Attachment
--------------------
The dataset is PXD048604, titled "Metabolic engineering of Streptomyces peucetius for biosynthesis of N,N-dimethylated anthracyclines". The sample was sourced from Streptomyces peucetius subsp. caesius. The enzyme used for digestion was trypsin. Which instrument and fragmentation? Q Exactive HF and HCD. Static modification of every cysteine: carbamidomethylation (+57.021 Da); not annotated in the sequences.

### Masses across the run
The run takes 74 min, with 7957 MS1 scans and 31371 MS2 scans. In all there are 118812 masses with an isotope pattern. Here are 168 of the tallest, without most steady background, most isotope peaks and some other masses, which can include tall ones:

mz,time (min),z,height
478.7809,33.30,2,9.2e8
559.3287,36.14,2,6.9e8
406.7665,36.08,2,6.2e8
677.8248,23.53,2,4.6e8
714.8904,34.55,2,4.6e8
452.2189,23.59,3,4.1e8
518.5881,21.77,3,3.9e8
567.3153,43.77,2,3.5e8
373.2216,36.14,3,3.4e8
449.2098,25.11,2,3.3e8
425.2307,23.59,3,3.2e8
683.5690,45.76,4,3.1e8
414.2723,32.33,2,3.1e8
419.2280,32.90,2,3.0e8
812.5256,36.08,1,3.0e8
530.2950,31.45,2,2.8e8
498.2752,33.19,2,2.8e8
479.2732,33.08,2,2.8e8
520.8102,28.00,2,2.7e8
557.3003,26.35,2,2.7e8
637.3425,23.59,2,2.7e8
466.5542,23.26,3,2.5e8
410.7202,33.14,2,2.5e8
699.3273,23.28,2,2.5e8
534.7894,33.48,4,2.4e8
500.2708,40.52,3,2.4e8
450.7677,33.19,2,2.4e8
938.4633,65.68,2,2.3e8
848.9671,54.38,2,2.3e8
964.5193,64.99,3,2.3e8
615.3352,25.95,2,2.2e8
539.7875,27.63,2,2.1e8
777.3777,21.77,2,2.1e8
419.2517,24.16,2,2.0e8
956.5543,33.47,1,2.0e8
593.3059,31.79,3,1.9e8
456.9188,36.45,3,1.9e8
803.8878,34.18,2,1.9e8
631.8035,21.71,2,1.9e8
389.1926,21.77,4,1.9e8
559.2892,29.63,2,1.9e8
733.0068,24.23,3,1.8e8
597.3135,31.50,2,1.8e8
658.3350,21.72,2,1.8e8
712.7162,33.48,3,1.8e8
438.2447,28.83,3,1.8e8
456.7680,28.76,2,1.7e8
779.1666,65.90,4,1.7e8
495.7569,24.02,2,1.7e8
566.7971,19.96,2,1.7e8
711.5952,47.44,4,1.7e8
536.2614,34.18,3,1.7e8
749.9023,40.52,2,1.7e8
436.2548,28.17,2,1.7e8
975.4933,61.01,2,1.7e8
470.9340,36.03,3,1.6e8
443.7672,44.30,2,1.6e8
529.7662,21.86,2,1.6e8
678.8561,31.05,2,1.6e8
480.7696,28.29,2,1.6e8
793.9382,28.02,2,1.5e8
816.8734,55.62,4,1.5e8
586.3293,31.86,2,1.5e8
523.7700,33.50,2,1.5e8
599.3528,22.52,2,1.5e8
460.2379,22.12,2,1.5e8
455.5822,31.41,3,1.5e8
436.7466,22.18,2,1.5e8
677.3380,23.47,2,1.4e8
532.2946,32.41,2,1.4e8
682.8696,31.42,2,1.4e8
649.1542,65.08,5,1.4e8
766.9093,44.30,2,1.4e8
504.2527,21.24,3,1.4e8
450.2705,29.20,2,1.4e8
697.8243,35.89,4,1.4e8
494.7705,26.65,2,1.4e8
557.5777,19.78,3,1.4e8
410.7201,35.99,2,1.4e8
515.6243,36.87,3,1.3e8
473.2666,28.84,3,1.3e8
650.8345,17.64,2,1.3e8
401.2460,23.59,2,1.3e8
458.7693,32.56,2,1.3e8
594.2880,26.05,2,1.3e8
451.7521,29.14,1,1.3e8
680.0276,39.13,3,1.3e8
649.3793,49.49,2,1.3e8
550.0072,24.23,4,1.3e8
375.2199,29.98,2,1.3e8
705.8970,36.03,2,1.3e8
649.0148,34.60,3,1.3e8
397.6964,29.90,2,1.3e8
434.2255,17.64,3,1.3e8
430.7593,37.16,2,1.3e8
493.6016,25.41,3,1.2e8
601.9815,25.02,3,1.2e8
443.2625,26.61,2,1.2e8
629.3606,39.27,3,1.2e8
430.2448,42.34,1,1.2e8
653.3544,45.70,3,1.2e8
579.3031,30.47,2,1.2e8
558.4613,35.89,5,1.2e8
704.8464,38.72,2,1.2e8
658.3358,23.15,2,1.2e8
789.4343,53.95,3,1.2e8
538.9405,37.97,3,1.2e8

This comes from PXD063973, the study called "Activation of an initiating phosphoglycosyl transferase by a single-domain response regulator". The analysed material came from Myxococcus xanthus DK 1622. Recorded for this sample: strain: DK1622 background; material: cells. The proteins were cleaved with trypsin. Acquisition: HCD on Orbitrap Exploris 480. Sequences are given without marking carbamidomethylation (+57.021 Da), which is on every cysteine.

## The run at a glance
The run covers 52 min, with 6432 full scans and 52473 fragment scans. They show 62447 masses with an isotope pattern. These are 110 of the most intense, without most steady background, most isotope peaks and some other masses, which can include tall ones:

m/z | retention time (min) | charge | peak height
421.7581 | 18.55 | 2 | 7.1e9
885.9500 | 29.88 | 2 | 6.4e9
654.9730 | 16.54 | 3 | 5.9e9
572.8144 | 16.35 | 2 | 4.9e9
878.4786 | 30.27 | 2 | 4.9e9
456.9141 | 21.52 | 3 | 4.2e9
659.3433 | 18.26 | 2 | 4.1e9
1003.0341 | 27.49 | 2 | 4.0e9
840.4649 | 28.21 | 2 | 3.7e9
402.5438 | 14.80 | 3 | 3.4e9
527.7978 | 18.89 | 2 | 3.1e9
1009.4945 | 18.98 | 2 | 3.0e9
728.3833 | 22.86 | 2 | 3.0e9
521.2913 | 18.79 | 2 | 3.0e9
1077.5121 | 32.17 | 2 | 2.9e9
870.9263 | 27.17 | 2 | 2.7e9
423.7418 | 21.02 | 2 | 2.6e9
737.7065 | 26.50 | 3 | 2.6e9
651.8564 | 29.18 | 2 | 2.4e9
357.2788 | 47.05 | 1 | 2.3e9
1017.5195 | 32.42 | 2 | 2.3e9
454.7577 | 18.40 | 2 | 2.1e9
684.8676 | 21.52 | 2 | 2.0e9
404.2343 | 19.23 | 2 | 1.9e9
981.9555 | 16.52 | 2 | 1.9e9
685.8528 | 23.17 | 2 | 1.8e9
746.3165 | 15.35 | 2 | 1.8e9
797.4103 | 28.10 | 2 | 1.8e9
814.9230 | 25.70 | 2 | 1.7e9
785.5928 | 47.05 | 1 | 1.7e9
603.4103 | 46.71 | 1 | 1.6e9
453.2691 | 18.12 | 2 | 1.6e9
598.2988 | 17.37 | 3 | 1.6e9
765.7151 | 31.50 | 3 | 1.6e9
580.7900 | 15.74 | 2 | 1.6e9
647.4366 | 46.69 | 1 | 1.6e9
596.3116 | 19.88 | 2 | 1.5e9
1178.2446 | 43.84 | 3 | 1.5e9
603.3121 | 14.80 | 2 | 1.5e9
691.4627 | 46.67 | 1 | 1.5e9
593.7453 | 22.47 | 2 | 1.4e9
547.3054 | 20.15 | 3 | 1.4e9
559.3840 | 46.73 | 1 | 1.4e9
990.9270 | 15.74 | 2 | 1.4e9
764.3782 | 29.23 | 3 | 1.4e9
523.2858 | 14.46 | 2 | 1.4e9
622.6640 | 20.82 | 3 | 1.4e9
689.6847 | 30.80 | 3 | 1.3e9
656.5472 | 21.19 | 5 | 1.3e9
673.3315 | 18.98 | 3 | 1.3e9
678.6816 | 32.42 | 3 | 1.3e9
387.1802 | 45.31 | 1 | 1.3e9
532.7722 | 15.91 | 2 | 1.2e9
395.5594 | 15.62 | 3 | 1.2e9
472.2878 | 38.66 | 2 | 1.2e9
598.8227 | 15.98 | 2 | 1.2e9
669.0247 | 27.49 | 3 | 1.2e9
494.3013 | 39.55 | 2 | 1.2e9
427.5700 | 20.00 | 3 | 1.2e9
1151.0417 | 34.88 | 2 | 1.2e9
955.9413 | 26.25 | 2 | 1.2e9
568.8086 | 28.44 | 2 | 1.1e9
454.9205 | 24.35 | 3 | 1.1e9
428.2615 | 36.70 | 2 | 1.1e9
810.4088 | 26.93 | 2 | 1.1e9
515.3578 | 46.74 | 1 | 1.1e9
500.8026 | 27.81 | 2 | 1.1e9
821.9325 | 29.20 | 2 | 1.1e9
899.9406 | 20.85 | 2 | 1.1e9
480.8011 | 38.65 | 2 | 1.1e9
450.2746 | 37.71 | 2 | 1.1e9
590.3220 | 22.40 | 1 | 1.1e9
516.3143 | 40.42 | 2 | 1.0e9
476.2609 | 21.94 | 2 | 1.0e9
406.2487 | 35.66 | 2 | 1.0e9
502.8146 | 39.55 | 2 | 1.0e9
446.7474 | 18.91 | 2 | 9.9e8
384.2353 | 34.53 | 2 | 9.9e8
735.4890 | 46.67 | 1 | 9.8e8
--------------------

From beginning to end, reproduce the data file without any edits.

The dataset is PXD048604, titled "Metabolic engineering of Streptomyces peucetius for biosynthesis of N,N-dimethylated anthracyclines". The sample was sourced from Streptomyces peucetius subsp. caesius. The enzyme used for digestion was trypsin. Which instrument and fragmentation? Q Exactive HF and HCD. Static modification of every cysteine: carbamidomethylation (+57.021 Da); not annotated in the sequences.

### Masses across the run
The run takes 74 min, with 7957 MS1 scans and 31371 MS2 scans. In all there are 118812 masses with an isotope pattern. Here are 168 of the tallest, without most steady background, most isotope peaks and some other masses, which can include tall ones:

mz,time (min),z,height
478.7809,33.30,2,9.2e8
559.3287,36.14,2,6.9e8
406.7665,36.08,2,6.2e8
677.8248,23.53,2,4.6e8
714.8904,34.55,2,4.6e8
452.2189,23.59,3,4.1e8
518.5881,21.77,3,3.9e8
567.3153,43.77,2,3.5e8
373.2216,36.14,3,3.4e8
449.2098,25.11,2,3.3e8
425.2307,23.59,3,3.2e8
683.5690,45.76,4,3.1e8
414.2723,32.33,2,3.1e8
419.2280,32.90,2,3.0e8
812.5256,36.08,1,3.0e8
530.2950,31.45,2,2.8e8
498.2752,33.19,2,2.8e8
479.2732,33.08,2,2.8e8
520.8102,28.00,2,2.7e8
557.3003,26.35,2,2.7e8
637.3425,23.59,2,2.7e8
466.5542,23.26,3,2.5e8
410.7202,33.14,2,2.5e8
699.3273,23.28,2,2.5e8
534.7894,33.48,4,2.4e8
500.2708,40.52,3,2.4e8
450.7677,33.19,2,2.4e8
938.4633,65.68,2,2.3e8
848.9671,54.38,2,2.3e8
964.5193,64.99,3,2.3e8
615.3352,25.95,2,2.2e8
539.7875,27.63,2,2.1e8
777.3777,21.77,2,2.1e8
419.2517,24.16,2,2.0e8
956.5543,33.47,1,2.0e8
593.3059,31.79,3,1.9e8
456.9188,36.45,3,1.9e8
803.8878,34.18,2,1.9e8
631.8035,21.71,2,1.9e8
389.1926,21.77,4,1.9e8
559.2892,29.63,2,1.9e8
733.0068,24.23,3,1.8e8
597.3135,31.50,2,1.8e8
658.3350,21.72,2,1.8e8
712.7162,33.48,3,1.8e8
438.2447,28.83,3,1.8e8
456.7680,28.76,2,1.7e8
779.1666,65.90,4,1.7e8
495.7569,24.02,2,1.7e8
566.7971,19.96,2,1.7e8
711.5952,47.44,4,1.7e8
536.2614,34.18,3,1.7e8
749.9023,40.52,2,1.7e8
436.2548,28.17,2,1.7e8
975.4933,61.01,2,1.7e8
470.9340,36.03,3,1.6e8
443.7672,44.30,2,1.6e8
529.7662,21.86,2,1.6e8
678.8561,31.05,2,1.6e8
480.7696,28.29,2,1.6e8
793.9382,28.02,2,1.5e8
816.8734,55.62,4,1.5e8
586.3293,31.86,2,1.5e8
523.7700,33.50,2,1.5e8
599.3528,22.52,2,1.5e8
460.2379,22.12,2,1.5e8
455.5822,31.41,3,1.5e8
436.7466,22.18,2,1.5e8
677.3380,23.47,2,1.4e8
532.2946,32.41,2,1.4e8
682.8696,31.42,2,1.4e8
649.1542,65.08,5,1.4e8
766.9093,44.30,2,1.4e8
504.2527,21.24,3,1.4e8
450.2705,29.20,2,1.4e8
697.8243,35.89,4,1.4e8
494.7705,26.65,2,1.4e8
557.5777,19.78,3,1.4e8
410.7201,35.99,2,1.4e8
515.6243,36.87,3,1.3e8
473.2666,28.84,3,1.3e8
650.8345,17.64,2,1.3e8
401.2460,23.59,2,1.3e8
458.7693,32.56,2,1.3e8
594.2880,26.05,2,1.3e8
451.7521,29.14,1,1.3e8
680.0276,39.13,3,1.3e8
649.3793,49.49,2,1.3e8
550.0072,24.23,4,1.3e8
375.2199,29.98,2,1.3e8
705.8970,36.03,2,1.3e8
649.0148,34.60,3,1.3e8
397.6964,29.90,2,1.3e8
434.2255,17.64,3,1.3e8
430.7593,37.16,2,1.3e8
493.6016,25.41,3,1.2e8
601.9815,25.02,3,1.2e8
443.2625,26.61,2,1.2e8
629.3606,39.27,3,1.2e8
430.2448,42.34,1,1.2e8
653.3544,45.70,3,1.2e8
579.3031,30.47,2,1.2e8
558.4613,35.89,5,1.2e8
704.8464,38.72,2,1.2e8
658.3358,23.15,2,1.2e8
789.4343,53.95,3,1.2e8
538.9405,37.97,3,1.2e8

This comes from PXD063973, the study called "Activation of an initiating phosphoglycosyl transferase by a single-domain response regulator". The analysed material came from Myxococcus xanthus DK 1622. Recorded for this sample: strain: DK1622 background; material: cells. The proteins were cleaved with trypsin. Acquisition: HCD on Orbitrap Exploris 480. Sequences are given without marking carbamidomethylation (+57.021 Da), which is on every cysteine.

## The run at a glance
The run covers 52 min, with 6432 full scans and 52473 fragment scans. They show 62447 masses with an isotope pattern. These are 110 of the most intense, without most steady background, most isotope peaks and some other masses, which can include tall ones:

m/z | retention time (min) | charge | peak height
421.7581 | 18.55 | 2 | 7.1e9
885.9500 | 29.88 | 2 | 6.4e9
654.9730 | 16.54 | 3 | 5.9e9
572.8144 | 16.35 | 2 | 4.9e9
878.4786 | 30.27 | 2 | 4.9e9
456.9141 | 21.52 | 3 | 4.2e9
659.3433 | 18.26 | 2 | 4.1e9
1003.0341 | 27.49 | 2 | 4.0e9
840.4649 | 28.21 | 2 | 3.7e9
402.5438 | 14.80 | 3 | 3.4e9
527.7978 | 18.89 | 2 | 3.1e9
1009.4945 | 18.98 | 2 | 3.0e9
728.3833 | 22.86 | 2 | 3.0e9
521.2913 | 18.79 | 2 | 3.0e9
1077.5121 | 32.17 | 2 | 2.9e9
870.9263 | 27.17 | 2 | 2.7e9
423.7418 | 21.02 | 2 | 2.6e9
737.7065 | 26.50 | 3 | 2.6e9
651.8564 | 29.18 | 2 | 2.4e9
357.2788 | 47.05 | 1 | 2.3e9
1017.5195 | 32.42 | 2 | 2.3e9
454.7577 | 18.40 | 2 | 2.1e9
684.8676 | 21.52 | 2 | 2.0e9
404.2343 | 19.23 | 2 | 1.9e9
981.9555 | 16.52 | 2 | 1.9e9
685.8528 | 23.17 | 2 | 1.8e9
746.3165 | 15.35 | 2 | 1.8e9
797.4103 | 28.10 | 2 | 1.8e9
814.9230 | 25.70 | 2 | 1.7e9
785.5928 | 47.05 | 1 | 1.7e9
603.4103 | 46.71 | 1 | 1.6e9
453.2691 | 18.12 | 2 | 1.6e9
598.2988 | 17.37 | 3 | 1.6e9
765.7151 | 31.50 | 3 | 1.6e9
580.7900 | 15.74 | 2 | 1.6e9
647.4366 | 46.69 | 1 | 1.6e9
596.3116 | 19.88 | 2 | 1.5e9
1178.2446 | 43.84 | 3 | 1.5e9
603.3121 | 14.80 | 2 | 1.5e9
691.4627 | 46.67 | 1 | 1.5e9
593.7453 | 22.47 | 2 | 1.4e9
547.3054 | 20.15 | 3 | 1.4e9
559.3840 | 46.73 | 1 | 1.4e9
990.9270 | 15.74 | 2 | 1.4e9
764.3782 | 29.23 | 3 | 1.4e9
523.2858 | 14.46 | 2 | 1.4e9
622.6640 | 20.82 | 3 | 1.4e9
689.6847 | 30.80 | 3 | 1.3e9
656.5472 | 21.19 | 5 | 1.3e9
673.3315 | 18.98 | 3 | 1.3e9
678.6816 | 32.42 | 3 | 1.3e9
387.1802 | 45.31 | 1 | 1.3e9
532.7722 | 15.91 | 2 | 1.2e9
395.5594 | 15.62 | 3 | 1.2e9
472.2878 | 38.66 | 2 | 1.2e9
598.8227 | 15.98 | 2 | 1.2e9
669.0247 | 27.49 | 3 | 1.2e9
494.3013 | 39.55 | 2 | 1.2e9
427.5700 | 20.00 | 3 | 1.2e9
1151.0417 | 34.88 | 2 | 1.2e9
955.9413 | 26.25 | 2 | 1.2e9
568.8086 | 28.44 | 2 | 1.1e9
454.9205 | 24.35 | 3 | 1.1e9
428.2615 | 36.70 | 2 | 1.1e9
810.4088 | 26.93 | 2 | 1.1e9
515.3578 | 46.74 | 1 | 1.1e9
500.8026 | 27.81 | 2 | 1.1e9
821.9325 | 29.20 | 2 | 1.1e9
899.9406 | 20.85 | 2 | 1.1e9
480.8011 | 38.65 | 2 | 1.1e9
450.2746 | 37.71 | 2 | 1.1e9
590.3220 | 22.40 | 1 | 1.1e9
516.3143 | 40.42 | 2 | 1.0e9
476.2609 | 21.94 | 2 | 1.0e9
406.2487 | 35.66 | 2 | 1.0e9
502.8146 | 39.55 | 2 | 1.0e9
446.7474 | 18.91 | 2 | 9.9e8
384.2353 | 34.53 | 2 | 9.9e8
735.4890 | 46.67 | 1 | 9.8e8